*Contract between two or more persons, the object of which is the succession of at least one of them; generally concluded between parents and their children and/or grandchildren.
2nd limitation: it cannot have the effect of applying the reserve to the succession of a person whose State of nationality at the time of death does not have this system.
Other legal systems, mainly Anglo-Saxon ones, do not recognise the principle of reserved inheritance and advocate total testamentary freedom.
This is why the said article 63 also allows the reservation not to apply to the succession of a person whose State of nationality does not have this system, such as a British citizen.
In particular, in the case where a trust* is implemented by a national of a State which is unaware of the hereditary reserve, the provisions protecting the hereditary reserve provided for by Monegasque domestic law are not applicable (article 63 al. 2). In this situation, a professio juris, even if it is not recognised by the national law of the deceased (the case of English law in our example), could be envisaged. It would allow Monegasque inheritance law to be set aside in its entirety and not just in its provisions relating to the reserve.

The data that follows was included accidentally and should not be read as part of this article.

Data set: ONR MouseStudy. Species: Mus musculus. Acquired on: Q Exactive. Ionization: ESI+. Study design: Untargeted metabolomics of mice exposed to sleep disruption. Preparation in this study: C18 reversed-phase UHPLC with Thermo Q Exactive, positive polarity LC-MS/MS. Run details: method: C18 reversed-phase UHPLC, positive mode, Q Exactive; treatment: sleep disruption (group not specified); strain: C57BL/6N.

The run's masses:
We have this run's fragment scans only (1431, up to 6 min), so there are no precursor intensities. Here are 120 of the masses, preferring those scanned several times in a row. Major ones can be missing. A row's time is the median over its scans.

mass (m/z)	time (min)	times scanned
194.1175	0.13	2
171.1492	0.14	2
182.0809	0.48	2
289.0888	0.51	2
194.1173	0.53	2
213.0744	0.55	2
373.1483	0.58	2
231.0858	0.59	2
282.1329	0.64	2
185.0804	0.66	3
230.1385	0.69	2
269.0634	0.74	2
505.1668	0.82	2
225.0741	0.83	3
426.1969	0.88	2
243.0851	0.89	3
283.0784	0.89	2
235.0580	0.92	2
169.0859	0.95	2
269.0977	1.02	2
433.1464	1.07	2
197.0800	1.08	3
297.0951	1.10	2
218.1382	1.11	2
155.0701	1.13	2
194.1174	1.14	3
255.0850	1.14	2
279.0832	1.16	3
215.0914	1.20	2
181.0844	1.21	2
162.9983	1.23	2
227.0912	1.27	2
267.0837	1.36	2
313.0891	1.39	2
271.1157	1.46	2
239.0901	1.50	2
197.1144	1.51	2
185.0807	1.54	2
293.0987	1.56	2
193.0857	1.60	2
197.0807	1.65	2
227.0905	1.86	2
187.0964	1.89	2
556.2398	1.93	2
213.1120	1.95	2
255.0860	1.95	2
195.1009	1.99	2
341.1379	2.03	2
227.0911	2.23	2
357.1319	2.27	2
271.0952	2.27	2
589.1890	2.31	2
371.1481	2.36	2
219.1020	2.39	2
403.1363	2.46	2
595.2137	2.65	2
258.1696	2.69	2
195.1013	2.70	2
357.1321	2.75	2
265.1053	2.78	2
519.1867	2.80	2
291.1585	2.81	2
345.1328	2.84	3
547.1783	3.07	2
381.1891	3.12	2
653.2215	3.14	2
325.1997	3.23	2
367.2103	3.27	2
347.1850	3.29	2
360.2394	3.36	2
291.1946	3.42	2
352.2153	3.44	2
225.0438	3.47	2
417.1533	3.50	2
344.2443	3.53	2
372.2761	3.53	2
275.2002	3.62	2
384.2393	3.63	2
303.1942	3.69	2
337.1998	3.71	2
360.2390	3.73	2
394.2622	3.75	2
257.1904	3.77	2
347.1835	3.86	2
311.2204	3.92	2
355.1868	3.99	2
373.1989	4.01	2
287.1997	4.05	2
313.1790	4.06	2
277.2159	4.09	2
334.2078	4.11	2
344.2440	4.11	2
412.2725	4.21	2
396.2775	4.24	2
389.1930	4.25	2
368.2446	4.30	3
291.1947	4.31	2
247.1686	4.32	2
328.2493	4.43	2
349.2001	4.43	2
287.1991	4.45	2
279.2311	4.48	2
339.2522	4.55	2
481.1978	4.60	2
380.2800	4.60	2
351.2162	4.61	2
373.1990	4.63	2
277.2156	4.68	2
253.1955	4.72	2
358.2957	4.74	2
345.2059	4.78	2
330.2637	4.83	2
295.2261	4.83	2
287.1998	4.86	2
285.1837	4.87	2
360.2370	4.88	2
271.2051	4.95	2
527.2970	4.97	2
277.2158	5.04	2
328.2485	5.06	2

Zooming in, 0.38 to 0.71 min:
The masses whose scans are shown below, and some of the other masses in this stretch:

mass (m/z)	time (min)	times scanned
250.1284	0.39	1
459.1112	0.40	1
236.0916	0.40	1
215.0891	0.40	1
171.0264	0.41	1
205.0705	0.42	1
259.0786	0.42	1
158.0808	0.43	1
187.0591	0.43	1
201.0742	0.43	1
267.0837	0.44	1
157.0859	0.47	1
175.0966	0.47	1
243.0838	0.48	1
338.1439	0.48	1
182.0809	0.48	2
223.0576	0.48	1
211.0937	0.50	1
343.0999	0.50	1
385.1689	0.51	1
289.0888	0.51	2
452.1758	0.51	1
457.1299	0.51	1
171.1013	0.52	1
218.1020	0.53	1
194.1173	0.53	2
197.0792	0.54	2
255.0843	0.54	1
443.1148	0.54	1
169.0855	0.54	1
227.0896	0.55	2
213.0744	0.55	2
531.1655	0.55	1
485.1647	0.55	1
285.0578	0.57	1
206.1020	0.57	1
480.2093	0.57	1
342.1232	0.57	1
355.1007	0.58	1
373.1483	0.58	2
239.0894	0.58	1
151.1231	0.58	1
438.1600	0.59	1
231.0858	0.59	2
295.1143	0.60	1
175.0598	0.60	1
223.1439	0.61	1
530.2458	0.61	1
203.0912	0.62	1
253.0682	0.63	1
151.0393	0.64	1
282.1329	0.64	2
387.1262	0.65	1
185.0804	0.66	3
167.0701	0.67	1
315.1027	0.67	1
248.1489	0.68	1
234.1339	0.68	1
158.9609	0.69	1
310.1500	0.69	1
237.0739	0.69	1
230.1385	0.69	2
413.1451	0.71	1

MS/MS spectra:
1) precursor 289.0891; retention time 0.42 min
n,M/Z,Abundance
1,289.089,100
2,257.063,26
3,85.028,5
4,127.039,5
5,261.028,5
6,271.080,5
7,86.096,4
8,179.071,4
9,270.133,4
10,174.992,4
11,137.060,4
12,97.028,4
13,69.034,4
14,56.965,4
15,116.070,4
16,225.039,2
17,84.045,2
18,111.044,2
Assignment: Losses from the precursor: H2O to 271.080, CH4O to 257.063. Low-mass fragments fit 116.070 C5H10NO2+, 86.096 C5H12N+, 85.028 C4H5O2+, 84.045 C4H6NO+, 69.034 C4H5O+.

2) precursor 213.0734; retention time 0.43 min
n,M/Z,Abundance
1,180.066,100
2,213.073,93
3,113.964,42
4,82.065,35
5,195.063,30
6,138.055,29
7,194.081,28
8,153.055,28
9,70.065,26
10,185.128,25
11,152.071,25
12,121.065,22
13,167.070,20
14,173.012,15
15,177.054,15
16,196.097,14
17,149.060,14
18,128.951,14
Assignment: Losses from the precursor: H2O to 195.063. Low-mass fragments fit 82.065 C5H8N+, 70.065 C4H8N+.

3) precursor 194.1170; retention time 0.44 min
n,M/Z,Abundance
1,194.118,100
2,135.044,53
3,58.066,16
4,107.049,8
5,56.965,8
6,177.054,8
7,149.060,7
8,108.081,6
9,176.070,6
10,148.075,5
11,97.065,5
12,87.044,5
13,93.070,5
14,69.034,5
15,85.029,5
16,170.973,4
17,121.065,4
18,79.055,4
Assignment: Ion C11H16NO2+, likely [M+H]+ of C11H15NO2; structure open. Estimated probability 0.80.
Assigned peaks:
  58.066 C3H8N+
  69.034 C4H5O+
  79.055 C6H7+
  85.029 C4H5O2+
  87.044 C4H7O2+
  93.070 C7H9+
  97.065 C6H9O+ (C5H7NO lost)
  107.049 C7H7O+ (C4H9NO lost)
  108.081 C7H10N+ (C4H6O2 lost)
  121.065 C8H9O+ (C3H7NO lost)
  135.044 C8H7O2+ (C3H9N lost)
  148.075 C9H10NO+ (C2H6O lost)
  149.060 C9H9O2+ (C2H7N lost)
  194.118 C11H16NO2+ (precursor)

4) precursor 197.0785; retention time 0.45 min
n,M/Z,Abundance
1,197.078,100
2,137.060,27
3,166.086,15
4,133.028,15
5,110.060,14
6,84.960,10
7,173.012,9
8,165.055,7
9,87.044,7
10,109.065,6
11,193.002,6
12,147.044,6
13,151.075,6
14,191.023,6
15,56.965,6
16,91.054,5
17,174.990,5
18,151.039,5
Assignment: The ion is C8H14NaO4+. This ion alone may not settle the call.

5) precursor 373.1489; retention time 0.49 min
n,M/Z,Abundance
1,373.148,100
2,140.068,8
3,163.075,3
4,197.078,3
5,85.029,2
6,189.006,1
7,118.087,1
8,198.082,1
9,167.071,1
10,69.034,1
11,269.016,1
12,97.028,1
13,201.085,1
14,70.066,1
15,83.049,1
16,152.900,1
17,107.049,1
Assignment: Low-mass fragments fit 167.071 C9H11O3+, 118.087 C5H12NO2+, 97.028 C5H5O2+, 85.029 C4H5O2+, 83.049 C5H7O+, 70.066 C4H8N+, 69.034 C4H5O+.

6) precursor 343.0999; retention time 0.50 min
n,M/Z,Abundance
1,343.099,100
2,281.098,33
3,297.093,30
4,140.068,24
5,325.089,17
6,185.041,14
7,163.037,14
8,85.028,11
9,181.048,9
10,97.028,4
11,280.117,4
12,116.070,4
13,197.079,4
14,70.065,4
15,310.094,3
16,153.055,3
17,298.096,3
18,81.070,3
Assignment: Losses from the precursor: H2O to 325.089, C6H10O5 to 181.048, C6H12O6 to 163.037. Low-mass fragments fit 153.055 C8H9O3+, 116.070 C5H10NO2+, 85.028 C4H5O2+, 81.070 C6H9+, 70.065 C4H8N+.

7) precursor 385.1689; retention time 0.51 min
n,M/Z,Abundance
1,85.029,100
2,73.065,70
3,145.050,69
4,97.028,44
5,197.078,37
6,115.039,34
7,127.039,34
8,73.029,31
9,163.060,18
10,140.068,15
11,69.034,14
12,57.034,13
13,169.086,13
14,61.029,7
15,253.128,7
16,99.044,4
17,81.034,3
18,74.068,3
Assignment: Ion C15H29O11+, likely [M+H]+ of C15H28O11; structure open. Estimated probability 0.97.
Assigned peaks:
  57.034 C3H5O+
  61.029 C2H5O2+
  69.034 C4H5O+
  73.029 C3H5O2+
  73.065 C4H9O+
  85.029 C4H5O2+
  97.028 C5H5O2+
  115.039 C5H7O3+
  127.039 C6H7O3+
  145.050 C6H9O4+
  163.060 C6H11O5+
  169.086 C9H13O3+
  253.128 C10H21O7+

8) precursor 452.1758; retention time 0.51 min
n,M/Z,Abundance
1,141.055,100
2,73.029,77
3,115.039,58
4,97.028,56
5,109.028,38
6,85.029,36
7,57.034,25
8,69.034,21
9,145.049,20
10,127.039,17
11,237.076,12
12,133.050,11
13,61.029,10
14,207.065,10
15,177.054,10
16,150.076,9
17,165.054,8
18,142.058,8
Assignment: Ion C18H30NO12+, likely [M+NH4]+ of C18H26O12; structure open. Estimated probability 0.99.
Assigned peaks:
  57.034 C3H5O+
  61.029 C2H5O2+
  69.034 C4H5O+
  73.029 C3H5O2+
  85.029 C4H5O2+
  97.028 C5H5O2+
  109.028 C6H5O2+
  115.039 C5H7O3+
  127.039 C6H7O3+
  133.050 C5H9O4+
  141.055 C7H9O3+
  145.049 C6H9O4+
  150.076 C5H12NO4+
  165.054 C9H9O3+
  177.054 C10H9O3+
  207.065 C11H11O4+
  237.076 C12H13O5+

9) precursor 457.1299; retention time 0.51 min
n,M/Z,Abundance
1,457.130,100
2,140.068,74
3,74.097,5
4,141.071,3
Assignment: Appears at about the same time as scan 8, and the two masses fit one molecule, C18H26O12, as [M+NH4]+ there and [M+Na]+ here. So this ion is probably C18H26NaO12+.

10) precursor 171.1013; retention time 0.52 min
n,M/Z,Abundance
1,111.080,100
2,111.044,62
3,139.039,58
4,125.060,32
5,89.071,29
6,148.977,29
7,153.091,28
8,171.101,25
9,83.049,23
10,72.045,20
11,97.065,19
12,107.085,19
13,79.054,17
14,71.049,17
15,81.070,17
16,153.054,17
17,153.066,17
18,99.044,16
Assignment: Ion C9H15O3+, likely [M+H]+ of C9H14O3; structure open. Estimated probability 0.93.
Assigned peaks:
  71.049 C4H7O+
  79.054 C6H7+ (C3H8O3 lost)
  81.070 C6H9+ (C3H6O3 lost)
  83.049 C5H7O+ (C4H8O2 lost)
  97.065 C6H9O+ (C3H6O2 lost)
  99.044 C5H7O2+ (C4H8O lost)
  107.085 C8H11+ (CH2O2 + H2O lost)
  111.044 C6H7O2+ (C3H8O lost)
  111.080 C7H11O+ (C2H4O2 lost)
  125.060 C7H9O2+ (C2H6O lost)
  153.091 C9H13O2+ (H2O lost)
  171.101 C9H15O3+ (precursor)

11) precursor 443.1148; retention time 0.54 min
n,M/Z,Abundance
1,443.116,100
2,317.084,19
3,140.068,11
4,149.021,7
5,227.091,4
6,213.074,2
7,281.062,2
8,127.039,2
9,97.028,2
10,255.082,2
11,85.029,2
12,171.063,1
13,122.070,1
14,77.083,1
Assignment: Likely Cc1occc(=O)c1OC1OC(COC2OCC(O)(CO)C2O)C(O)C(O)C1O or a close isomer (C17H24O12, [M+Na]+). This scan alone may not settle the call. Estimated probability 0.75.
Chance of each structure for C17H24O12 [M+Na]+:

*A legal act by which a legal or natural person transfers assets to another person who will be responsible for managing them in the name and on behalf of one or more beneficiaries (spouse, children, associations, etc.). It is therefore not a company.
Monaco has indeed adopted special legislation (law no. 214 of 1936) to recognise trusts and to allow certain foreign nationals (generally from Common Law countries) residing in Monaco to benefit from their national law, which allows them to create trusts during their lifetime or by will. Foreign trusts are recognised in the Principality, which has signed and ratified the Hague Convention of July 1st, 1985 on the Applicable Law and Recognition of Trusts.
The internationalisation of society and law therefore raises the question of the possibility of setting aside the hereditary reserve in international successions and giving preference to testamentary freedom, for the benefit of foreigners residing in Monegasque territory or expatriate nationals.